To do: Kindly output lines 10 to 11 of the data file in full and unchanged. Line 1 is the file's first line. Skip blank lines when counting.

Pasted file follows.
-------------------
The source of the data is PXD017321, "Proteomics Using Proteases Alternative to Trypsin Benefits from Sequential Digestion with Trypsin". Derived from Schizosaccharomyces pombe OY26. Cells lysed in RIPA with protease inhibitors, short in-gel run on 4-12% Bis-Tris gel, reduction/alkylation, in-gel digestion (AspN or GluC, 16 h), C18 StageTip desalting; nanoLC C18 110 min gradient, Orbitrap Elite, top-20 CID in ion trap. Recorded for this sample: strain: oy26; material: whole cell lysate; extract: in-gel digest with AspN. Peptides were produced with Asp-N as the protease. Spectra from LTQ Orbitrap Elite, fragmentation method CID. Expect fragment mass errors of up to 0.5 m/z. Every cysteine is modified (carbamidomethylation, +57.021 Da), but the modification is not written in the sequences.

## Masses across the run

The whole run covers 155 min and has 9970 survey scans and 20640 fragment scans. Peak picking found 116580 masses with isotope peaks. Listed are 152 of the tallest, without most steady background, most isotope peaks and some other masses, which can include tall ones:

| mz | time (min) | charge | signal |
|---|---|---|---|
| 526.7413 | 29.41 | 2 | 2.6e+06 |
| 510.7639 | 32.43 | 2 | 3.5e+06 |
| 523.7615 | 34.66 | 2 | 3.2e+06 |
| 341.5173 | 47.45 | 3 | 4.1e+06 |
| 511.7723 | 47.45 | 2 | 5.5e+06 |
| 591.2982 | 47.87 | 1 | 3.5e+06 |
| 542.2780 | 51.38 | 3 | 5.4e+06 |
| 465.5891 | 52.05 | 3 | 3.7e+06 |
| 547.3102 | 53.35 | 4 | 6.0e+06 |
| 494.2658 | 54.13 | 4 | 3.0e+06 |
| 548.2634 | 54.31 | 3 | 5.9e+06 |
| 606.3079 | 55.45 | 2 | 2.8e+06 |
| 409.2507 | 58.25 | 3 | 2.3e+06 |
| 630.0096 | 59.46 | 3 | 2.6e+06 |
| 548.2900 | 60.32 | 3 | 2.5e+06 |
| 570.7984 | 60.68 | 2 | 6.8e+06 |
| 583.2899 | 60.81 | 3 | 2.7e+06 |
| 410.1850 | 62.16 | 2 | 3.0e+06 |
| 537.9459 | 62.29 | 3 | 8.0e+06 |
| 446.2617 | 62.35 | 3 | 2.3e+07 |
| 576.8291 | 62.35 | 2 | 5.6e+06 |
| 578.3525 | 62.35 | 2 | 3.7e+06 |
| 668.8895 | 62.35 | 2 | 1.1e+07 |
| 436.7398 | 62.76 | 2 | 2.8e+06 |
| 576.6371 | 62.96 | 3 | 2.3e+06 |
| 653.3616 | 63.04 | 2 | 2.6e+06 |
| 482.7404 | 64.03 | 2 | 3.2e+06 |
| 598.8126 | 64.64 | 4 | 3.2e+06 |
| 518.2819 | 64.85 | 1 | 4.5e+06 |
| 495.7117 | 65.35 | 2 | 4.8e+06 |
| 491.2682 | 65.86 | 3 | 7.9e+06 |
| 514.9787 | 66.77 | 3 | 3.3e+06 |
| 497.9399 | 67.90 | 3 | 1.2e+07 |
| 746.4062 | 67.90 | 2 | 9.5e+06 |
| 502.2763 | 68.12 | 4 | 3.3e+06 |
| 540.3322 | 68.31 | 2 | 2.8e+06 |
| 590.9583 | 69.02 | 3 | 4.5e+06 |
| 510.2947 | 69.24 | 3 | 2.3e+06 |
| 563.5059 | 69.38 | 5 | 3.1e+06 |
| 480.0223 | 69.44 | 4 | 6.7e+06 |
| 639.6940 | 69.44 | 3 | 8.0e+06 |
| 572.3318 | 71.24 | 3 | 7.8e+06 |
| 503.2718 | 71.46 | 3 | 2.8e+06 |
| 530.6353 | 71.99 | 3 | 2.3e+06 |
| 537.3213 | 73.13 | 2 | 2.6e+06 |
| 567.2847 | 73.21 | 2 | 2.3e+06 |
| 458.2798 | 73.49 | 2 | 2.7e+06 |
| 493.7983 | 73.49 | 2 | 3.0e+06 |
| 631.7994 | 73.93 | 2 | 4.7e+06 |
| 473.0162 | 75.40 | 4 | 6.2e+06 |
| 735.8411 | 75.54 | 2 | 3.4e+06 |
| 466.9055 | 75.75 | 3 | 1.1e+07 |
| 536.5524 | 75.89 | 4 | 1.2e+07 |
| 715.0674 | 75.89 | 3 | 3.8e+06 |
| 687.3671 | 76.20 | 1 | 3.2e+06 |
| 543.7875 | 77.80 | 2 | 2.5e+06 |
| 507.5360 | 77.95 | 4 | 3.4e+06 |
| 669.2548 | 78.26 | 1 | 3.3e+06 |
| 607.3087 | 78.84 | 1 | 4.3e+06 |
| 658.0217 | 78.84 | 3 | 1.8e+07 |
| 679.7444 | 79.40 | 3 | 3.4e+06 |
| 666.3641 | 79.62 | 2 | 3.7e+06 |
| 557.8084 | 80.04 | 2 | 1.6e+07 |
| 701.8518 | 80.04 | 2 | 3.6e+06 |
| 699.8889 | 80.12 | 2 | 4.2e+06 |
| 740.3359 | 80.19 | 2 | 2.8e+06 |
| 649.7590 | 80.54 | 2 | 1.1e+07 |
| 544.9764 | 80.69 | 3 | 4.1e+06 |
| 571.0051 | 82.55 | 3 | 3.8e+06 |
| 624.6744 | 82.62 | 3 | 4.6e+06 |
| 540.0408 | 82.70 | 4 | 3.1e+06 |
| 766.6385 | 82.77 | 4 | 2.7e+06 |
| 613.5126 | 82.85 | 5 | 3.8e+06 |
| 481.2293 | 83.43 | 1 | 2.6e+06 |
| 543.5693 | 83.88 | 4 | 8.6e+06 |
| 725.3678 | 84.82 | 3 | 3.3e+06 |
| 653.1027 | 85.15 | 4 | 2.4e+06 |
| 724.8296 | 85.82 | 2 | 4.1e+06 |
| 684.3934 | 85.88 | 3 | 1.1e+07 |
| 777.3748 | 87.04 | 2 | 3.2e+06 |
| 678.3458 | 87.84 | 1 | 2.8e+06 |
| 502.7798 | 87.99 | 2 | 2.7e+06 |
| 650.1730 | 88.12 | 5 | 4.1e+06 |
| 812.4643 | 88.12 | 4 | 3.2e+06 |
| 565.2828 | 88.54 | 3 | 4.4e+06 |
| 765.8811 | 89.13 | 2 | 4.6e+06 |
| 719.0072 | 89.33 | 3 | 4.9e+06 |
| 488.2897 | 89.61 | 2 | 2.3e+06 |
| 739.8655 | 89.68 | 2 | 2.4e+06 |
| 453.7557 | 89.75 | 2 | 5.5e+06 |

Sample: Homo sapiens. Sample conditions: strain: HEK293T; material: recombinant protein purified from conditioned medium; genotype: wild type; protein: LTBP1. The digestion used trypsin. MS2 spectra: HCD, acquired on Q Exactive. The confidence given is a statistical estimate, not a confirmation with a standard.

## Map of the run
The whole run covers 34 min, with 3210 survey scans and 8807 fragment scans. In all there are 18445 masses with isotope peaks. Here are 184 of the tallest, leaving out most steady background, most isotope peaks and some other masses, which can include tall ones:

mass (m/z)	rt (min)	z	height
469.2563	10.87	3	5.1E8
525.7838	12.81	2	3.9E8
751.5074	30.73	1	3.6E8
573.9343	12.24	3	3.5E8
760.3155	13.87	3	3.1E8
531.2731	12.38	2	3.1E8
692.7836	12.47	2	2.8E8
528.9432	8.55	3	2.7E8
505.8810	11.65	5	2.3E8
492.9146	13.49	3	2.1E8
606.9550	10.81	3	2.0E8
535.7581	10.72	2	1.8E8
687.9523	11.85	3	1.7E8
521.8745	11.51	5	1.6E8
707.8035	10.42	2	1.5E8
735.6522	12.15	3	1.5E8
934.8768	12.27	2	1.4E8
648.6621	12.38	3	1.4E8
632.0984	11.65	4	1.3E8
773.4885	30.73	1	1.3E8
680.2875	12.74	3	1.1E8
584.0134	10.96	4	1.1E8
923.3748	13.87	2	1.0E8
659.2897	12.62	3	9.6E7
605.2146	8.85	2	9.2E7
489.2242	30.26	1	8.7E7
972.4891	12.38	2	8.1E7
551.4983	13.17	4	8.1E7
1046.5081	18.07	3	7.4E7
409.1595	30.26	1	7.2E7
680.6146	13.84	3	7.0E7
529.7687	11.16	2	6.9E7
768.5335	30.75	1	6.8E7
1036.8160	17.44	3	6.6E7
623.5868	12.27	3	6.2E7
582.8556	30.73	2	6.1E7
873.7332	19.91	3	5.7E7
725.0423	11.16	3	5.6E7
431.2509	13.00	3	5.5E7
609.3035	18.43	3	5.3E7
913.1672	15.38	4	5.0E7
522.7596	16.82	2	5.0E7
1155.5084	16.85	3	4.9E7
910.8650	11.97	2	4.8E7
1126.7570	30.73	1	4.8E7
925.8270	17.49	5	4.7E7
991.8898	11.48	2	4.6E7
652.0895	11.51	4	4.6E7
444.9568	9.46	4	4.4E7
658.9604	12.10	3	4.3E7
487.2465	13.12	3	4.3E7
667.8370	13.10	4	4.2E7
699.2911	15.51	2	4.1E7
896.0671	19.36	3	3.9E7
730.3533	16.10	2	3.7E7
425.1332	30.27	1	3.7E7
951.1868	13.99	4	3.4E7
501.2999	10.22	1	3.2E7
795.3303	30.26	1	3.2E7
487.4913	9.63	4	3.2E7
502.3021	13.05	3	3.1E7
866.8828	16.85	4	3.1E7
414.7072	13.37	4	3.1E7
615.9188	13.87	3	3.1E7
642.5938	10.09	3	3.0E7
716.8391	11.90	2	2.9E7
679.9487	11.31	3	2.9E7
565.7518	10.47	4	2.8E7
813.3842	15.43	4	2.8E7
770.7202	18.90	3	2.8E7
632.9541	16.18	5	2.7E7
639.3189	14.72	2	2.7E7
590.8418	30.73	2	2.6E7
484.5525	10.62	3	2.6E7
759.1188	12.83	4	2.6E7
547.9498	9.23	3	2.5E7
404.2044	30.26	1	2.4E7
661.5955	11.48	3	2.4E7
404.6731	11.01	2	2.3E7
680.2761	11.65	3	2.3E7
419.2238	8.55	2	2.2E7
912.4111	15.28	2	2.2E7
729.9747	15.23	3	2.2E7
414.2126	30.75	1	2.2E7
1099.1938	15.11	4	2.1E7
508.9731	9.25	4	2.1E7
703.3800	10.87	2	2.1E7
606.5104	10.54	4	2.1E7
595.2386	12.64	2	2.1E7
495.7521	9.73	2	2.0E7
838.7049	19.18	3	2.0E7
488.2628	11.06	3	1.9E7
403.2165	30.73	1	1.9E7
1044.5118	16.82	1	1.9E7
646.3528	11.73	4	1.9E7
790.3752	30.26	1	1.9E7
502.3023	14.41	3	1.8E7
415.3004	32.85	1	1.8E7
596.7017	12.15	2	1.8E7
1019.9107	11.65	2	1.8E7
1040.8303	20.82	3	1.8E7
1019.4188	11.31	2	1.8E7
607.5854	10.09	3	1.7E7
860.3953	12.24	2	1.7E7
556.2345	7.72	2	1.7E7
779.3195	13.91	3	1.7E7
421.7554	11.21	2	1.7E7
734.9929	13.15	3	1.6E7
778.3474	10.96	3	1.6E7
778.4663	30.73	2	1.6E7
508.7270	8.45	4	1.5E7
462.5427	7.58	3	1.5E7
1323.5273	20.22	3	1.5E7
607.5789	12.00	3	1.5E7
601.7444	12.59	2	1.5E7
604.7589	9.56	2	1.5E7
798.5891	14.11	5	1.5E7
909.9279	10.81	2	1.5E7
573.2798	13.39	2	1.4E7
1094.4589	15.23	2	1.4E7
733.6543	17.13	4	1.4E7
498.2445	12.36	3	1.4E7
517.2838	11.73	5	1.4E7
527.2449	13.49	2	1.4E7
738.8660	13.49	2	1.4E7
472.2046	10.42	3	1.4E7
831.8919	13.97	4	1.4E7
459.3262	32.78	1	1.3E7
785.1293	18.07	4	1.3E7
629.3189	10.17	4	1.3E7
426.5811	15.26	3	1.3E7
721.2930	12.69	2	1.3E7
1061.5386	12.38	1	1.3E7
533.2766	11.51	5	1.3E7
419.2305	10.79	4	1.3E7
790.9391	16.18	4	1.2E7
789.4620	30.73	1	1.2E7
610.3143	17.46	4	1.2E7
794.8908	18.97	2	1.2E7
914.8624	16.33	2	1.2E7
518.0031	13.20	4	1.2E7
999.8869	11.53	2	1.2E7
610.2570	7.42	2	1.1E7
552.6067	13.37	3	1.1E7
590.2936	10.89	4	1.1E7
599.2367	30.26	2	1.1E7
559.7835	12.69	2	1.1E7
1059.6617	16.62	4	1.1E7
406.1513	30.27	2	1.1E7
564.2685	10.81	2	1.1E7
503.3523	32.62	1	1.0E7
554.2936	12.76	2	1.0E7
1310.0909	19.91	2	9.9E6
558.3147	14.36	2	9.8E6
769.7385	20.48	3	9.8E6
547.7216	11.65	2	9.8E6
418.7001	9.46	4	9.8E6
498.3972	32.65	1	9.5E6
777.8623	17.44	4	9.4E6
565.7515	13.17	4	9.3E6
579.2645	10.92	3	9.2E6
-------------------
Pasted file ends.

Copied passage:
| 511.7723 | 47.45 | 2 | 5.5e+06 |
| 591.2982 | 47.87 | 1 | 3.5e+06 |